Sleep is important to clear away brain cell 'wear and tear', however, a study found insufficient shut eye causes the system to go into overdrive and also remove healthy nerve cells.
Study author Dr Michele Bellesi, from Marche Polytechnic University, Ancona, Italy, said: 'We show for the first time that portions of synapses are literally eaten by astrocytes because of sleep loss.'
Synapses allow nerve impulses to be communicated between cells, while astrocytes are cells in the central nervous system that 'clean' the brain.
Previous research suggests the removal of nerve cells has been linked to conditions like Alzheimer's disease.
How the research was carried out
The researchers analysed four different groups of mice.
Rodents in one of the groups were fully rested by being allowed between six and eight hours sleep.
Other animals were woken spontaneously.
The third group was sleep deprived by being kept awake for eight hours, while the fourth was chronically sleep deprived by not being allowed to nod off for five consecutive days.
Sleep deprivation 'eats' nerve cells
In sleep-deprived mice, astrocytes 'eat' part of their synapses, the New Scientist reported.
Rodents who are sleep deprived for eight hours have astrocytes in 8.4 per cent of their synapses, while those that chronically miss out on sleep have them in 13.5 per cent.
This is compared to just 5.7 per cent in well-rested mice and 7.3 per cent in those that are spontaneously awoken.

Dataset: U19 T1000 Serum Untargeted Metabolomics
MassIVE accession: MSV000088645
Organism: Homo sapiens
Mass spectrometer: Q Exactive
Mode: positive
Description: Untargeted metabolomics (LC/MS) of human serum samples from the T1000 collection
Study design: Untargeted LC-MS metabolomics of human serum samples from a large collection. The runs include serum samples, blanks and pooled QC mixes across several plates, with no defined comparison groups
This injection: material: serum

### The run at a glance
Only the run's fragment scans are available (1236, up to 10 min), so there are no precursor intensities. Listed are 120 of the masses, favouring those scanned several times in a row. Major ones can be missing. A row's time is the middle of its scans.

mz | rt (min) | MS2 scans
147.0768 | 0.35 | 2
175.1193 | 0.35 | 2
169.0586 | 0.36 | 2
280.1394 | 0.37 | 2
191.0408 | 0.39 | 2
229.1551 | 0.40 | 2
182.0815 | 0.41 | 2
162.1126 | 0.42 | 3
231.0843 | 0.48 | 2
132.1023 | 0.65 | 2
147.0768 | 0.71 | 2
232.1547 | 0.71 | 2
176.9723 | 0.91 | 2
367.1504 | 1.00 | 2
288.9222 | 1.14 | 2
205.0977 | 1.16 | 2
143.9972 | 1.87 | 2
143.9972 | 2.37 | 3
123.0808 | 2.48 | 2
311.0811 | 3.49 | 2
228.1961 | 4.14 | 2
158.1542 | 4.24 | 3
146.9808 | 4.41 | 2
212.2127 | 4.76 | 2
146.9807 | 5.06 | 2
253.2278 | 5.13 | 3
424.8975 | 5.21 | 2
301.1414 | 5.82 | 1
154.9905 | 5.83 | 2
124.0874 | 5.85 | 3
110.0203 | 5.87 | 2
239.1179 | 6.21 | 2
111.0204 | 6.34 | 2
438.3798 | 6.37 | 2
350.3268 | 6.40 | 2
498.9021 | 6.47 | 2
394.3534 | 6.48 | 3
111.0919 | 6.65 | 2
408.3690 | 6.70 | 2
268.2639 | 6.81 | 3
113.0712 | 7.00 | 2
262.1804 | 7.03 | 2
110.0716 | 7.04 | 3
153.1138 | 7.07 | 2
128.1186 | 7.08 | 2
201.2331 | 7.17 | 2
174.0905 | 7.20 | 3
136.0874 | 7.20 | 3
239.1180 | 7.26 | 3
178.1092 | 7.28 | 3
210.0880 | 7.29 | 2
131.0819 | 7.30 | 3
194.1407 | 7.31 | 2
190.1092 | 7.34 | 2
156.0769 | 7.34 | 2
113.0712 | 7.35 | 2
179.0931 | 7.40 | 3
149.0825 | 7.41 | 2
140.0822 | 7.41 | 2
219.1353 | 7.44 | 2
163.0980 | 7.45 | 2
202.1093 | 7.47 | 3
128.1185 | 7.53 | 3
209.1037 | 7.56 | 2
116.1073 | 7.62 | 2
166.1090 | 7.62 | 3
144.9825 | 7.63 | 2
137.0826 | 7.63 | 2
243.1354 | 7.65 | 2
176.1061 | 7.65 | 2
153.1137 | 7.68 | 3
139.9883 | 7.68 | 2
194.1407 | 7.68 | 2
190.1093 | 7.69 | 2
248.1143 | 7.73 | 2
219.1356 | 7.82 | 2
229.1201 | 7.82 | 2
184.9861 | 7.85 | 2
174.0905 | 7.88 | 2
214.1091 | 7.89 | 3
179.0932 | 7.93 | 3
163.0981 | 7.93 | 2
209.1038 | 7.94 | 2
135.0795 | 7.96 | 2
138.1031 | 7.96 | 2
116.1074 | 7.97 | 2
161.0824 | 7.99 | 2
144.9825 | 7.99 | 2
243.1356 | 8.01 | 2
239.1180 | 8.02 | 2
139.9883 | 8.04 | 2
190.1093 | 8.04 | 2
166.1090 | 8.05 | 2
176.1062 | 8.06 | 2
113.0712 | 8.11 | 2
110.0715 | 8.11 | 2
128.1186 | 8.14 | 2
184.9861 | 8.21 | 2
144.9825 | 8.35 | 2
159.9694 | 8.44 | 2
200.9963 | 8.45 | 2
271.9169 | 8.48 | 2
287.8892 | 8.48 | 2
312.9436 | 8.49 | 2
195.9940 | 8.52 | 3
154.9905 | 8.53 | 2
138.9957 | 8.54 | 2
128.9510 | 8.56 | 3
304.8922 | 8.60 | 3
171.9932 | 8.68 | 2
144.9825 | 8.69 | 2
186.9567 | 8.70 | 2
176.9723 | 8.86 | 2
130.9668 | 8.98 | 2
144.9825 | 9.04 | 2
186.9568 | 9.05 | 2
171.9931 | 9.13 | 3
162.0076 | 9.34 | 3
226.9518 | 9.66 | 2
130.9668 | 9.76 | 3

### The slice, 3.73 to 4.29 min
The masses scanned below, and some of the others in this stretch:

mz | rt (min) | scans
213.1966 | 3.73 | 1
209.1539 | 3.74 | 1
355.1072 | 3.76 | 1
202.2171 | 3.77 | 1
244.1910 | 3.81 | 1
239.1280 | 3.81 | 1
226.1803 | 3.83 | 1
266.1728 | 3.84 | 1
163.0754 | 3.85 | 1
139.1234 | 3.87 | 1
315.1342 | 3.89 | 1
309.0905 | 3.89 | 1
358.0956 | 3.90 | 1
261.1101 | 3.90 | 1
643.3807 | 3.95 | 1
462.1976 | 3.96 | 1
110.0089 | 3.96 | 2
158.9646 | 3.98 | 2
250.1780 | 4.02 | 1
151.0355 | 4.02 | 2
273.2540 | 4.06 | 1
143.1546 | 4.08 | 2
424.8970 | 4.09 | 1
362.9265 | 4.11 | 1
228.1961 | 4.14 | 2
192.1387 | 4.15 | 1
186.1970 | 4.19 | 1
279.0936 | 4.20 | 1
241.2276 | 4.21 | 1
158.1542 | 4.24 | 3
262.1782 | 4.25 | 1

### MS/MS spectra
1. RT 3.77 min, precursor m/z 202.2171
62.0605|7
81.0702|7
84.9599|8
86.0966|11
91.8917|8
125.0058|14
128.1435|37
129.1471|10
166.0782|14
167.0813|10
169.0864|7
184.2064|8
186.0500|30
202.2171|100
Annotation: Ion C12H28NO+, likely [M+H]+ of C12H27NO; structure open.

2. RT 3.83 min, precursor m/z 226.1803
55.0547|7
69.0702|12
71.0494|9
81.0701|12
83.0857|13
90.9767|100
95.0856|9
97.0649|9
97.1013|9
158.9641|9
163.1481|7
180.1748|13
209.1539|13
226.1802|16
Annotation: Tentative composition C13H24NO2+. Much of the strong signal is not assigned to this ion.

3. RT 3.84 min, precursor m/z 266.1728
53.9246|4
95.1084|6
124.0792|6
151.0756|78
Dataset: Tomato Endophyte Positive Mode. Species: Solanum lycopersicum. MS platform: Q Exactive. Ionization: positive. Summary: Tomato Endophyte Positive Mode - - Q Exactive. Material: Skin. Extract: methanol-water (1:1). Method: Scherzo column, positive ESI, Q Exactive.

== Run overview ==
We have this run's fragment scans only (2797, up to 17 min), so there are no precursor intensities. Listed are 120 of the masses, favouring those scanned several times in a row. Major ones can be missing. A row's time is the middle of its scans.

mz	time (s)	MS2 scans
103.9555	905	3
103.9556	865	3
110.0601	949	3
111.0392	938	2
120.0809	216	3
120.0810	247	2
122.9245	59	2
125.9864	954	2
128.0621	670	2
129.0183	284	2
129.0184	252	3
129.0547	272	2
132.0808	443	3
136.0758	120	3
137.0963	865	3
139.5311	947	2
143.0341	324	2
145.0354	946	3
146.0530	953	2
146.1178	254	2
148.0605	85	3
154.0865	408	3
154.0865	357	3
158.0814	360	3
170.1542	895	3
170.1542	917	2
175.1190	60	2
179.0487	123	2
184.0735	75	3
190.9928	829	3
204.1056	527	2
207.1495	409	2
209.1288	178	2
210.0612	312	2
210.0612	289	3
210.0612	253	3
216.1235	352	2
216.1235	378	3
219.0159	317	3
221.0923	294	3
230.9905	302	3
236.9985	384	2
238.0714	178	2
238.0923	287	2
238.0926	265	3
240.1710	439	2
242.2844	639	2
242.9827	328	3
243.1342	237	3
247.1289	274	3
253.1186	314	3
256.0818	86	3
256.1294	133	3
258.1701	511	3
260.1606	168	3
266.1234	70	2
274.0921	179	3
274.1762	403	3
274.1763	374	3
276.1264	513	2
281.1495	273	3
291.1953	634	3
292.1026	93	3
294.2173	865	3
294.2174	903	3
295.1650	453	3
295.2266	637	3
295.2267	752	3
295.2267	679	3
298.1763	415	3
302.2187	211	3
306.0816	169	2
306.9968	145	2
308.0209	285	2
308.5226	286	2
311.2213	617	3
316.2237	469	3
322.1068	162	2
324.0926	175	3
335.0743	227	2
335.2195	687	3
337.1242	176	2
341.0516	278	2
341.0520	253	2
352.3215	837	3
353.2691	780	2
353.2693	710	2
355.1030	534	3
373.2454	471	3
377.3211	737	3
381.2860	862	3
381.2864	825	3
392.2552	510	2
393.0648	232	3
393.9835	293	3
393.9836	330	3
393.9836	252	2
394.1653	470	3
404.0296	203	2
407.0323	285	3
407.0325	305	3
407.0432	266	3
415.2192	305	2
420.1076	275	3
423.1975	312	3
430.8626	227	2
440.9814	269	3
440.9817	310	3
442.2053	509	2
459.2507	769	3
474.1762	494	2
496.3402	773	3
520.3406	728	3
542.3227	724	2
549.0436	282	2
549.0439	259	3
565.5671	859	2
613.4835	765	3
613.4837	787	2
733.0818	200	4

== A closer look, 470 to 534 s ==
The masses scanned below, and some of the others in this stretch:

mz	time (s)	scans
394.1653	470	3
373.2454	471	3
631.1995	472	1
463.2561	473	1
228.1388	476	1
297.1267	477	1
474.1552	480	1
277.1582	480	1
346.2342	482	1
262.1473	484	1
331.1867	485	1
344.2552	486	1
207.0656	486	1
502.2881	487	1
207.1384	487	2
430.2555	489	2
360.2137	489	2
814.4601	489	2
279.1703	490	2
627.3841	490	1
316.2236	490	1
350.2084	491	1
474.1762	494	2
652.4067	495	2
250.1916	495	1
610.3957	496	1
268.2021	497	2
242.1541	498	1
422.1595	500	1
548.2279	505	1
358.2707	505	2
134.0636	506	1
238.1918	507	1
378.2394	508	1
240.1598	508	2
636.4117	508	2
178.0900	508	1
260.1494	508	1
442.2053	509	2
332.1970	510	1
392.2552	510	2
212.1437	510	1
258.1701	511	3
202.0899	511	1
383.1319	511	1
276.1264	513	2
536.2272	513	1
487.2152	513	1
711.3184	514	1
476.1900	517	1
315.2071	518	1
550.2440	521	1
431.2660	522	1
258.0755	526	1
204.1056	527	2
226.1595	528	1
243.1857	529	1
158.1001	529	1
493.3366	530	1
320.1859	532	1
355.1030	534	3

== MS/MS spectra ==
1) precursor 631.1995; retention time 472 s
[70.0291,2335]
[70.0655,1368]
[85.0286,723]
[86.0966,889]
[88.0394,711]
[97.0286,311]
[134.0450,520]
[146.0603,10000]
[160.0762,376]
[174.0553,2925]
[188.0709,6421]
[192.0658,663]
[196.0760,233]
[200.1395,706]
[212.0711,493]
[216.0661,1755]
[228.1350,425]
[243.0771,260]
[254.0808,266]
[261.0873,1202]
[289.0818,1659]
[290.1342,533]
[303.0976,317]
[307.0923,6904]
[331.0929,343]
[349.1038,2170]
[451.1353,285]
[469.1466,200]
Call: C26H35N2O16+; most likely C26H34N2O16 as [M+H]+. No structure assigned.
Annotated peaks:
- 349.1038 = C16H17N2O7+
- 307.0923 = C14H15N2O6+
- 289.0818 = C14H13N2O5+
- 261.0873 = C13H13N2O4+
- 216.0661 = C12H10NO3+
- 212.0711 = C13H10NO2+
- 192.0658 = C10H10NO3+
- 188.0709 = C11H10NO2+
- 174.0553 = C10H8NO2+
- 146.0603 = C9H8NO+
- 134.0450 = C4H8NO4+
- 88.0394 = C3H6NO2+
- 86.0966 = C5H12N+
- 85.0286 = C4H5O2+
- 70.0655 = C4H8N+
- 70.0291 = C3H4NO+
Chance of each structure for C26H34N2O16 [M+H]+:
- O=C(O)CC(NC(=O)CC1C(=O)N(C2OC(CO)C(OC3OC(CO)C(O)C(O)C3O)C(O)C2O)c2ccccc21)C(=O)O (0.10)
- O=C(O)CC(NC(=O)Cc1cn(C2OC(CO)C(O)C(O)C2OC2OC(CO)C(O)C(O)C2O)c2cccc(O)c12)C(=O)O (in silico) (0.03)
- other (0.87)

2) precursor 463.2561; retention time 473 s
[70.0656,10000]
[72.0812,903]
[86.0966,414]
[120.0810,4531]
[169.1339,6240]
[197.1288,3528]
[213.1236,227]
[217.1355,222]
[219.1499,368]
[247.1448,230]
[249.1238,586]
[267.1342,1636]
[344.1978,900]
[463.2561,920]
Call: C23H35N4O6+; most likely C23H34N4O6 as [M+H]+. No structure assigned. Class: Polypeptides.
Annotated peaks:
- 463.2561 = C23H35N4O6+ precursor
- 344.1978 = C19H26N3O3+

It is unclear if sleep deprivation has the same effect in humans or if it can be reversed by catching up on shut eye.
The findings were published in the Journal of Neuroscience.
Less than eight hours sleep is linked to anxiety and depression
This comes after research released last January suggested getting less than eight hours sleep is linked to anxiety and depression.
Insomniacs are less able to overcome negative thoughts than those who get sufficient shut eye, a study found.
Being unable to nod off also reduces people's ability to disengage from negative emotions, the research adds.
Study author Professor Meredith Coles, from Binghamton University, New York, said: 'We found that people in this study have some tendencies to have thoughts get stuck in their heads, and their elevated negative thinking makes it difficult for them to disengage with the negative stimuli that we exposed them to.
'We realized over time that this might be important - this repetitive negative thinking is relevant to several different disorders like anxiety, depression and many other things.'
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